One of my favorite
things about living in Istanbul is the amazing variety of produce found at the
local markets. Unlike America, where farmer's markets tend to be more expensive,
Istanbul street markets are a location where you can score vegetables fresh from
the surrounding villages for a fraction of the price. Last week, I bought all
that I could carry home with me for about 7 USD. Pretty amazing! Well one the
favorite things I scored this week were some amazing purple carrots! They are a
beautiful deep purple on the outside and fade into a tie died looking purple
white on the inside. To show off their splendor I chose to whip up a “Crazy
Carrot Salad” for lunch.
The main thing I like about carrots is their subtle sweetness, even
when raw. Raw carrots are a great low calorie way to get some crunch into your
diet. Carrots are a particularly good swap for my blood sugars, instead of
crackers and chips, with snacks like Hummus. So, to my sugar conscious friends
out there, happy guilt free crunching… in purple, white OR orange!
The Buddhist Myth of Mu Lien
In ancient Buddhist myth, the remarkable depth
of color of the purple carrot comes from the blood of Buddha Mu Lien’s fingers.
While alive, Mu Lien’s mother ate and killed with no regard to the life she
was consuming. She was then sent to the underworld after her death. While his
mother was indulgent, Mu Lien was a pious young man who was a
devout worshiper of God. He eventually became a Buddha and used his power
to enter the underworld to rescue his mother.
Unfortunately, the moment she came to the surface, she
quickly pulled some white carrots from the earth and devoured them. Mu
Lien, afraid that his mother would be condemned to damnation for the rest of
eternity, cut off his own finger and placed it into the earth. The blood from his finger seeped into the surrounding carrots and
hence, purple carrots were created.
Ancient Carrot Salad
2 orange carrots
4oz of Goat Cheese
Fresh Middle Eastern Orange Dressing
Juice of 1 orange
Juice of 1 Lemon
3 or 4 TBS of Tahini
Cayenne pepper to taste [optional]
1. Cut the cucumbers lengthwise into long thing slices
2. First peel the carrots and discard the skins. Continue peeling the carrots into long strips [looks like spaghetti]. Be sure to keep the purple and orange separated.
3. Assemble the salad by first putting down the cucumber slices and then layering the orange carrot strips and the purple carrot strips. Sprinkle with fresh goat cheese.
4. Dressing = Mix all ingredients together and serve on the side of the salad.
Lentils are a vitality powerhouse, full of healthy fiber and
satisfying protein. I love these gems when I am trying to stay satiated
while keeping my meat intake down. I have found ways of eating them for every
meal of the day. Lentils for breakfast are actually one of my favorite ways to
eat them. Their earthy flavor mingles wonderfully with cinnamon and cardamom
for a gentle sweetness that is both satisfying and nutritious.
One of the best things about lentils is their low glycemic
index, especially when compared to rice and wheat. These little guys, slowly
release their energy into your body keeping you full and satisfied far longer
than a big bowl of white flour pasta. Lentils also win out on being a great
source of vegetarian protein. I love eating vegan and vegetarian meals and try
to keep most of my meals in this realm. I do this mostly for the environment,
rather than health considering I feel pretty great both vegetarian and with a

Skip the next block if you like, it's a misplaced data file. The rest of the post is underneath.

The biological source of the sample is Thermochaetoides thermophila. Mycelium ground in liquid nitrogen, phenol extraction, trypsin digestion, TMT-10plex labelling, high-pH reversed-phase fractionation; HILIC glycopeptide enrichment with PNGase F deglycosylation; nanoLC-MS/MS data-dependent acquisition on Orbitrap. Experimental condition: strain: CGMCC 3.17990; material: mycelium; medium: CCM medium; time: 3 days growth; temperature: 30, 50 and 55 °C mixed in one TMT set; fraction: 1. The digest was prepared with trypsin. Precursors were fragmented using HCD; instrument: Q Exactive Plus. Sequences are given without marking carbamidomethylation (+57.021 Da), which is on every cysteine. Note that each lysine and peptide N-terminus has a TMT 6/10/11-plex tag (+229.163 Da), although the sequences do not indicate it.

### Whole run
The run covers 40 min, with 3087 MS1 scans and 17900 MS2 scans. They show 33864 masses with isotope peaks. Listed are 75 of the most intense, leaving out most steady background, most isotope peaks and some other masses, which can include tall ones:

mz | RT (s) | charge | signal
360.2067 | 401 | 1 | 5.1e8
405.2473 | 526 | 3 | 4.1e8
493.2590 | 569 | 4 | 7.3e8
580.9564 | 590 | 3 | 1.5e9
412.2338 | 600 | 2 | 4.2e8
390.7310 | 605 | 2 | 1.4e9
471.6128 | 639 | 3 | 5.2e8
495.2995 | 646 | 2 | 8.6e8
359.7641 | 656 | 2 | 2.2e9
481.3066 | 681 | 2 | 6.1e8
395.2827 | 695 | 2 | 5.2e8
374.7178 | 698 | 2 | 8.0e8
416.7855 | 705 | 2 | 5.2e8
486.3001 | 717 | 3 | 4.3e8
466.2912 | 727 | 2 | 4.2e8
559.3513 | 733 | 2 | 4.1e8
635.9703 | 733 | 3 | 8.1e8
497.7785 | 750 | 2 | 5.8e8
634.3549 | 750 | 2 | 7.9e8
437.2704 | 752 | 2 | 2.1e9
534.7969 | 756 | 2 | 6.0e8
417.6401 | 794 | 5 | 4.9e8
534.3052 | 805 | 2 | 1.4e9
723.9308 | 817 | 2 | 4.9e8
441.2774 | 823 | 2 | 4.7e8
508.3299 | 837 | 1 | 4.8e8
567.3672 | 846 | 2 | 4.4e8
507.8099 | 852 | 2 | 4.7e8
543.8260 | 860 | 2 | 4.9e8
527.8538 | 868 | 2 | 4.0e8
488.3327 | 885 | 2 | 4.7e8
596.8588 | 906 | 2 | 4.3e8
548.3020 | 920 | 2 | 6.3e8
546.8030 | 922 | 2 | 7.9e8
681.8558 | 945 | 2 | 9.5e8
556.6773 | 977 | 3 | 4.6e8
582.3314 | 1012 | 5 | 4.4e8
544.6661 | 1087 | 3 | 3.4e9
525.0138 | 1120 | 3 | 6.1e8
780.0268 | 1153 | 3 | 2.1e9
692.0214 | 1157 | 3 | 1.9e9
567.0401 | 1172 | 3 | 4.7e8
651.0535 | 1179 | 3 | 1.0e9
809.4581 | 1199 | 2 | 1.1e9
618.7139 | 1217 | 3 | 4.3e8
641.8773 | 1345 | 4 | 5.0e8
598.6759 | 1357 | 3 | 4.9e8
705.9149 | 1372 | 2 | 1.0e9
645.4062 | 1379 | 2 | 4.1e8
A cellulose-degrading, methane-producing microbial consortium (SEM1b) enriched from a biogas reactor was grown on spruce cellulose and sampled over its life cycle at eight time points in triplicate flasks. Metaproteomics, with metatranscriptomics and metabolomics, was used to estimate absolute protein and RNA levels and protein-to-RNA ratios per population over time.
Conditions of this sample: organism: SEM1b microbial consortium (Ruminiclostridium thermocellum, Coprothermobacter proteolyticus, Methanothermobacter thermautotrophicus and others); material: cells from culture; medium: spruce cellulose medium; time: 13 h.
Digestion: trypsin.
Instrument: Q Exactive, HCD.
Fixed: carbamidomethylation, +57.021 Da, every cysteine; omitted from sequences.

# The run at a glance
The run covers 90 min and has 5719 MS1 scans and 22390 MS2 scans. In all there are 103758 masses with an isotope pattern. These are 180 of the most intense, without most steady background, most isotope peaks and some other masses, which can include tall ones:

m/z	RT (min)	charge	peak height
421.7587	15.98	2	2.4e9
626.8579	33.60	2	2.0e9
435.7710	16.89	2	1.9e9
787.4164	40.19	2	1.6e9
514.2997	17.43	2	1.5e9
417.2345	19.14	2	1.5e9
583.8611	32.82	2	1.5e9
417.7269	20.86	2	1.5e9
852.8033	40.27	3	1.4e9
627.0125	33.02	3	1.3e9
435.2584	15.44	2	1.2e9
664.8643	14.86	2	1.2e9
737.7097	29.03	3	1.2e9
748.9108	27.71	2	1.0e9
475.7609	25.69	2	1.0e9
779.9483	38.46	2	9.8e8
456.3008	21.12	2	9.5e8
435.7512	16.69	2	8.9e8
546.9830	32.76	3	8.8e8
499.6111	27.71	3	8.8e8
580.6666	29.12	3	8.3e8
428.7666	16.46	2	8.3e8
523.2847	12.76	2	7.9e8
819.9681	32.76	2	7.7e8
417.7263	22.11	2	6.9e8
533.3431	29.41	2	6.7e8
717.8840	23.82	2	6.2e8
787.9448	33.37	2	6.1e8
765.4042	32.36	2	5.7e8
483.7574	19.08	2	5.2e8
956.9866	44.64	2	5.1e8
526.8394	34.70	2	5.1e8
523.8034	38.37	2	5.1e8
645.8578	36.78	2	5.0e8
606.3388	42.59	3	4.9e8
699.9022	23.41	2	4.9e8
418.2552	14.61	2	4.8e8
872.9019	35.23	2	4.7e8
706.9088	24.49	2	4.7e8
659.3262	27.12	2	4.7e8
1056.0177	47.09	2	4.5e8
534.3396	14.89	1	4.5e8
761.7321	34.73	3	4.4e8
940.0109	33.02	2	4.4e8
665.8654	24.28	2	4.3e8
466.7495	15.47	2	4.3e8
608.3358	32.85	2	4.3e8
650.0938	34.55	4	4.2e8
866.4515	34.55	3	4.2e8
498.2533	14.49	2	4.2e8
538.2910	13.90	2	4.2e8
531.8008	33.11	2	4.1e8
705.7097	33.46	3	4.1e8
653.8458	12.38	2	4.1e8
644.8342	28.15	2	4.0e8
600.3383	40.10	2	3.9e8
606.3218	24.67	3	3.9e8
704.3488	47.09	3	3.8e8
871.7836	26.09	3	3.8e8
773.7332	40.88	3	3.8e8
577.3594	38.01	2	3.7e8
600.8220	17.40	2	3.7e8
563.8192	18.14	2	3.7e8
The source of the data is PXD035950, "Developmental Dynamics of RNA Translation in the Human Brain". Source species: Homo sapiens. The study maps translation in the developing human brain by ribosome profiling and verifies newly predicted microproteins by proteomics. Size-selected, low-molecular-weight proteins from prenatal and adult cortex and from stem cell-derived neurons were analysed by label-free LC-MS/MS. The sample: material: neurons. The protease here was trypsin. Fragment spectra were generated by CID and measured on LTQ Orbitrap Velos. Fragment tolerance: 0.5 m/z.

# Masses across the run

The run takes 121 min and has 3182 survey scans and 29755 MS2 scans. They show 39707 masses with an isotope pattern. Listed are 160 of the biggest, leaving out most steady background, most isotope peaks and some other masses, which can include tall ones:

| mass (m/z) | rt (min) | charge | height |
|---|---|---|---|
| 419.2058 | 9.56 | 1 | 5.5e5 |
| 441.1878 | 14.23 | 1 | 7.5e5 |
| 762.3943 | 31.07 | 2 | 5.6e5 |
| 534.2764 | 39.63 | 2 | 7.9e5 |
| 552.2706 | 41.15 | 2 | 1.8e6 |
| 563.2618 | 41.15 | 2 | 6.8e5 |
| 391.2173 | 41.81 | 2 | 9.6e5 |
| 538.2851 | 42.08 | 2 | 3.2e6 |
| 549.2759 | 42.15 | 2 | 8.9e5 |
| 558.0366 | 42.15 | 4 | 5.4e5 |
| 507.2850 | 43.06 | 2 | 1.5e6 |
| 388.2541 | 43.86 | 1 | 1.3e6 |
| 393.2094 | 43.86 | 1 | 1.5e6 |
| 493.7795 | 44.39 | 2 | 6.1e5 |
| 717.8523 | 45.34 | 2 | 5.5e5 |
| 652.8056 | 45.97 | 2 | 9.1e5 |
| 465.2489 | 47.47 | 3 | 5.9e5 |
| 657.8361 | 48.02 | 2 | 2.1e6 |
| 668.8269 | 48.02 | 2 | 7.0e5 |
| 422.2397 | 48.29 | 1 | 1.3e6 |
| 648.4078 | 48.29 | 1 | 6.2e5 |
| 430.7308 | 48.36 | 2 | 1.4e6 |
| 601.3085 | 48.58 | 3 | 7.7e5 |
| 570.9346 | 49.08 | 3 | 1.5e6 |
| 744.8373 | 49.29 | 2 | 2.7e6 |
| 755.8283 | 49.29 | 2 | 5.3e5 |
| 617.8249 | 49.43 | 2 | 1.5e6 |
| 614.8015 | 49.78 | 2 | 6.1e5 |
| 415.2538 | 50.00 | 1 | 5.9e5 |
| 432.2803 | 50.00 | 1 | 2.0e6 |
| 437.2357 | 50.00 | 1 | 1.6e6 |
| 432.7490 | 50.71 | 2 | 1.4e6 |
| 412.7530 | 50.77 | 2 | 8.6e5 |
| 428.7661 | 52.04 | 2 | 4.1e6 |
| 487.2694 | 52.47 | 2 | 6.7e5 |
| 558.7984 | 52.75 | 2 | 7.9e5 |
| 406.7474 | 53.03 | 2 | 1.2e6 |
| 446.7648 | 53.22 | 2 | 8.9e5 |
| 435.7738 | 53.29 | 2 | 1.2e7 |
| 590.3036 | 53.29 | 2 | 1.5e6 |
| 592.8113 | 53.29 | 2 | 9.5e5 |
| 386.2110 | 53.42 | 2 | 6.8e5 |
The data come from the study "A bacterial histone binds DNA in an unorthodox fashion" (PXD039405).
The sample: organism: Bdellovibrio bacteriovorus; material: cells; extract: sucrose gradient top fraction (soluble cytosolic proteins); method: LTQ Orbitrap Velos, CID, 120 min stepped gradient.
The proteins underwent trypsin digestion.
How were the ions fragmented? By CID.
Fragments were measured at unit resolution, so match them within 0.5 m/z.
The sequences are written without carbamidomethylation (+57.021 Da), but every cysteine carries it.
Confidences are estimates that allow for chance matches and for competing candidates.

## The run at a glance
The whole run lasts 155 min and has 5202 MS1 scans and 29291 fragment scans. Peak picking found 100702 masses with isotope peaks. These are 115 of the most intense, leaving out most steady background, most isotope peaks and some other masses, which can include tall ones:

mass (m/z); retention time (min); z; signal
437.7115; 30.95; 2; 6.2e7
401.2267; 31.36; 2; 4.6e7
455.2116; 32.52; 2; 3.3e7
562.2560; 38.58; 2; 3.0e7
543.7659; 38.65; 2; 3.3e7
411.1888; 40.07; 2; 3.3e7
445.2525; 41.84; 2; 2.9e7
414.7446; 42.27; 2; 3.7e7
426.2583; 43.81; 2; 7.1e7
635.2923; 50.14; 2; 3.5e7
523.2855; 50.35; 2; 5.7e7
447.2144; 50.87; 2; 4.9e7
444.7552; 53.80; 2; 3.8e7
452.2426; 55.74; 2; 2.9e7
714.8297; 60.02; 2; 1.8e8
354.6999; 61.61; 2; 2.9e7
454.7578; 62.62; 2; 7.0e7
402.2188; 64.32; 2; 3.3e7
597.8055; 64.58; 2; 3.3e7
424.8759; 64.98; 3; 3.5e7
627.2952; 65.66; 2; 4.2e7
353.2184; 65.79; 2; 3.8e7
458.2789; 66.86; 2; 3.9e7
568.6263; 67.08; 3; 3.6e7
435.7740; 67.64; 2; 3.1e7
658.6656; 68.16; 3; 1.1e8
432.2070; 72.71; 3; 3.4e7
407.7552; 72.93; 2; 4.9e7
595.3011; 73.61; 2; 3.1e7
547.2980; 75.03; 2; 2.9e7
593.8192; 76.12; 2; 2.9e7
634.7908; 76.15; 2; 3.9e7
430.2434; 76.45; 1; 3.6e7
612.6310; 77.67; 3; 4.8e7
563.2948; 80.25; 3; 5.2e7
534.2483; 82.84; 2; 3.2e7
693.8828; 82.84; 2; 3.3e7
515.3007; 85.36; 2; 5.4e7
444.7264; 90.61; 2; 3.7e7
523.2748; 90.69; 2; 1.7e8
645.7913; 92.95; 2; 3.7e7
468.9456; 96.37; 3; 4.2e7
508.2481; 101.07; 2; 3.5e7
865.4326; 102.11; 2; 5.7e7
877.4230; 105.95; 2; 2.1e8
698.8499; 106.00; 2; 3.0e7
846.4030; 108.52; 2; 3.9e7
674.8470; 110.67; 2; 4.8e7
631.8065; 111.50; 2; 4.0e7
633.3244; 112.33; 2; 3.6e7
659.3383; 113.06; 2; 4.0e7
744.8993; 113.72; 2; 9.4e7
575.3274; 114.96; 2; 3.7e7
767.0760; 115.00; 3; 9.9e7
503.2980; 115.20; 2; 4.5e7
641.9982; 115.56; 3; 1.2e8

bit of meat in my diet. So if you’re trying to go green, forget the electric
car, instead try choosing lentils over meat and fish a few times a week.
Diabetics…. Lentils will rock your socks off! I find they get absorbed super slowly so I never get blood sugar spikes. = I notice
that because they release slowly, I tend to give myself two shots, one before I
eat and one about thirty minutes later. See what works for you.
Lentils have served as an essential food for survival since
the Neolithic peoples of the Middle East. There are references to Lentils in
the Bible, as well as, Egyptian and Celtic Mythology. In general lentils were linked quite
closely to the moon and to the underworld.
Middle East , Central Asia
protection, moon, resurrection, death, the underworld.
Celtic All Soul’s Day
In Modernity All Souls Day is a Catholic celebration of the
dead. Although currently celebrated by Catholics all around the world, All
Souls Day has roots in ancient Celtic tradition. The Celtic people believed
that All Souls Day was the day when the dead returned to the earth and these
zombies came hungry. And hungry…means HANGRY [ahem..hungry and angry together].
Thus to avoid the Hangriness of the dead, the Celtic people
believed it necessary to feed them. In the Celtic tradition [as in Egypyian mythology]
lentils were symbols of death and of the world that exists below. This is
likely due to the fact that when legumes died and were again buried
underground; they would soon bear new offerings of sustenance. Thus, it seemed
only fitting to offer the souls of the underworld a food source that also
There are so many ways to cook up and use lentils, it was
quite hard for me to decide which lentil dish to post. But in the end I decided
on a delicious and simple Lentil Hummus, A great snack to keep in the fridge
and easily made into a healthy and affordable lunch with a bunch of sliced up
vegetables. Enjoy your dipping!
Lucious Lazy Lentil Hummus
1 cup of Lentils [cooked]
1/4 cup of Tahini
Juice of 1 or 2 Lemons
salt to taste
garlic [ optonal]
Olive oil [optiona]
Parsley for decoration.
1.Cook Lentils according to the directions on the
2.Once cooked, allow to cool.
3.Once cool, add tahini, lemon, salt and optional
4.With an immersion blender blend together
serving now, serve in a bowl and decorate with tomatoes and a lemon.
Citations = Text:
Nectar and Ambrosia by Tamra Andrews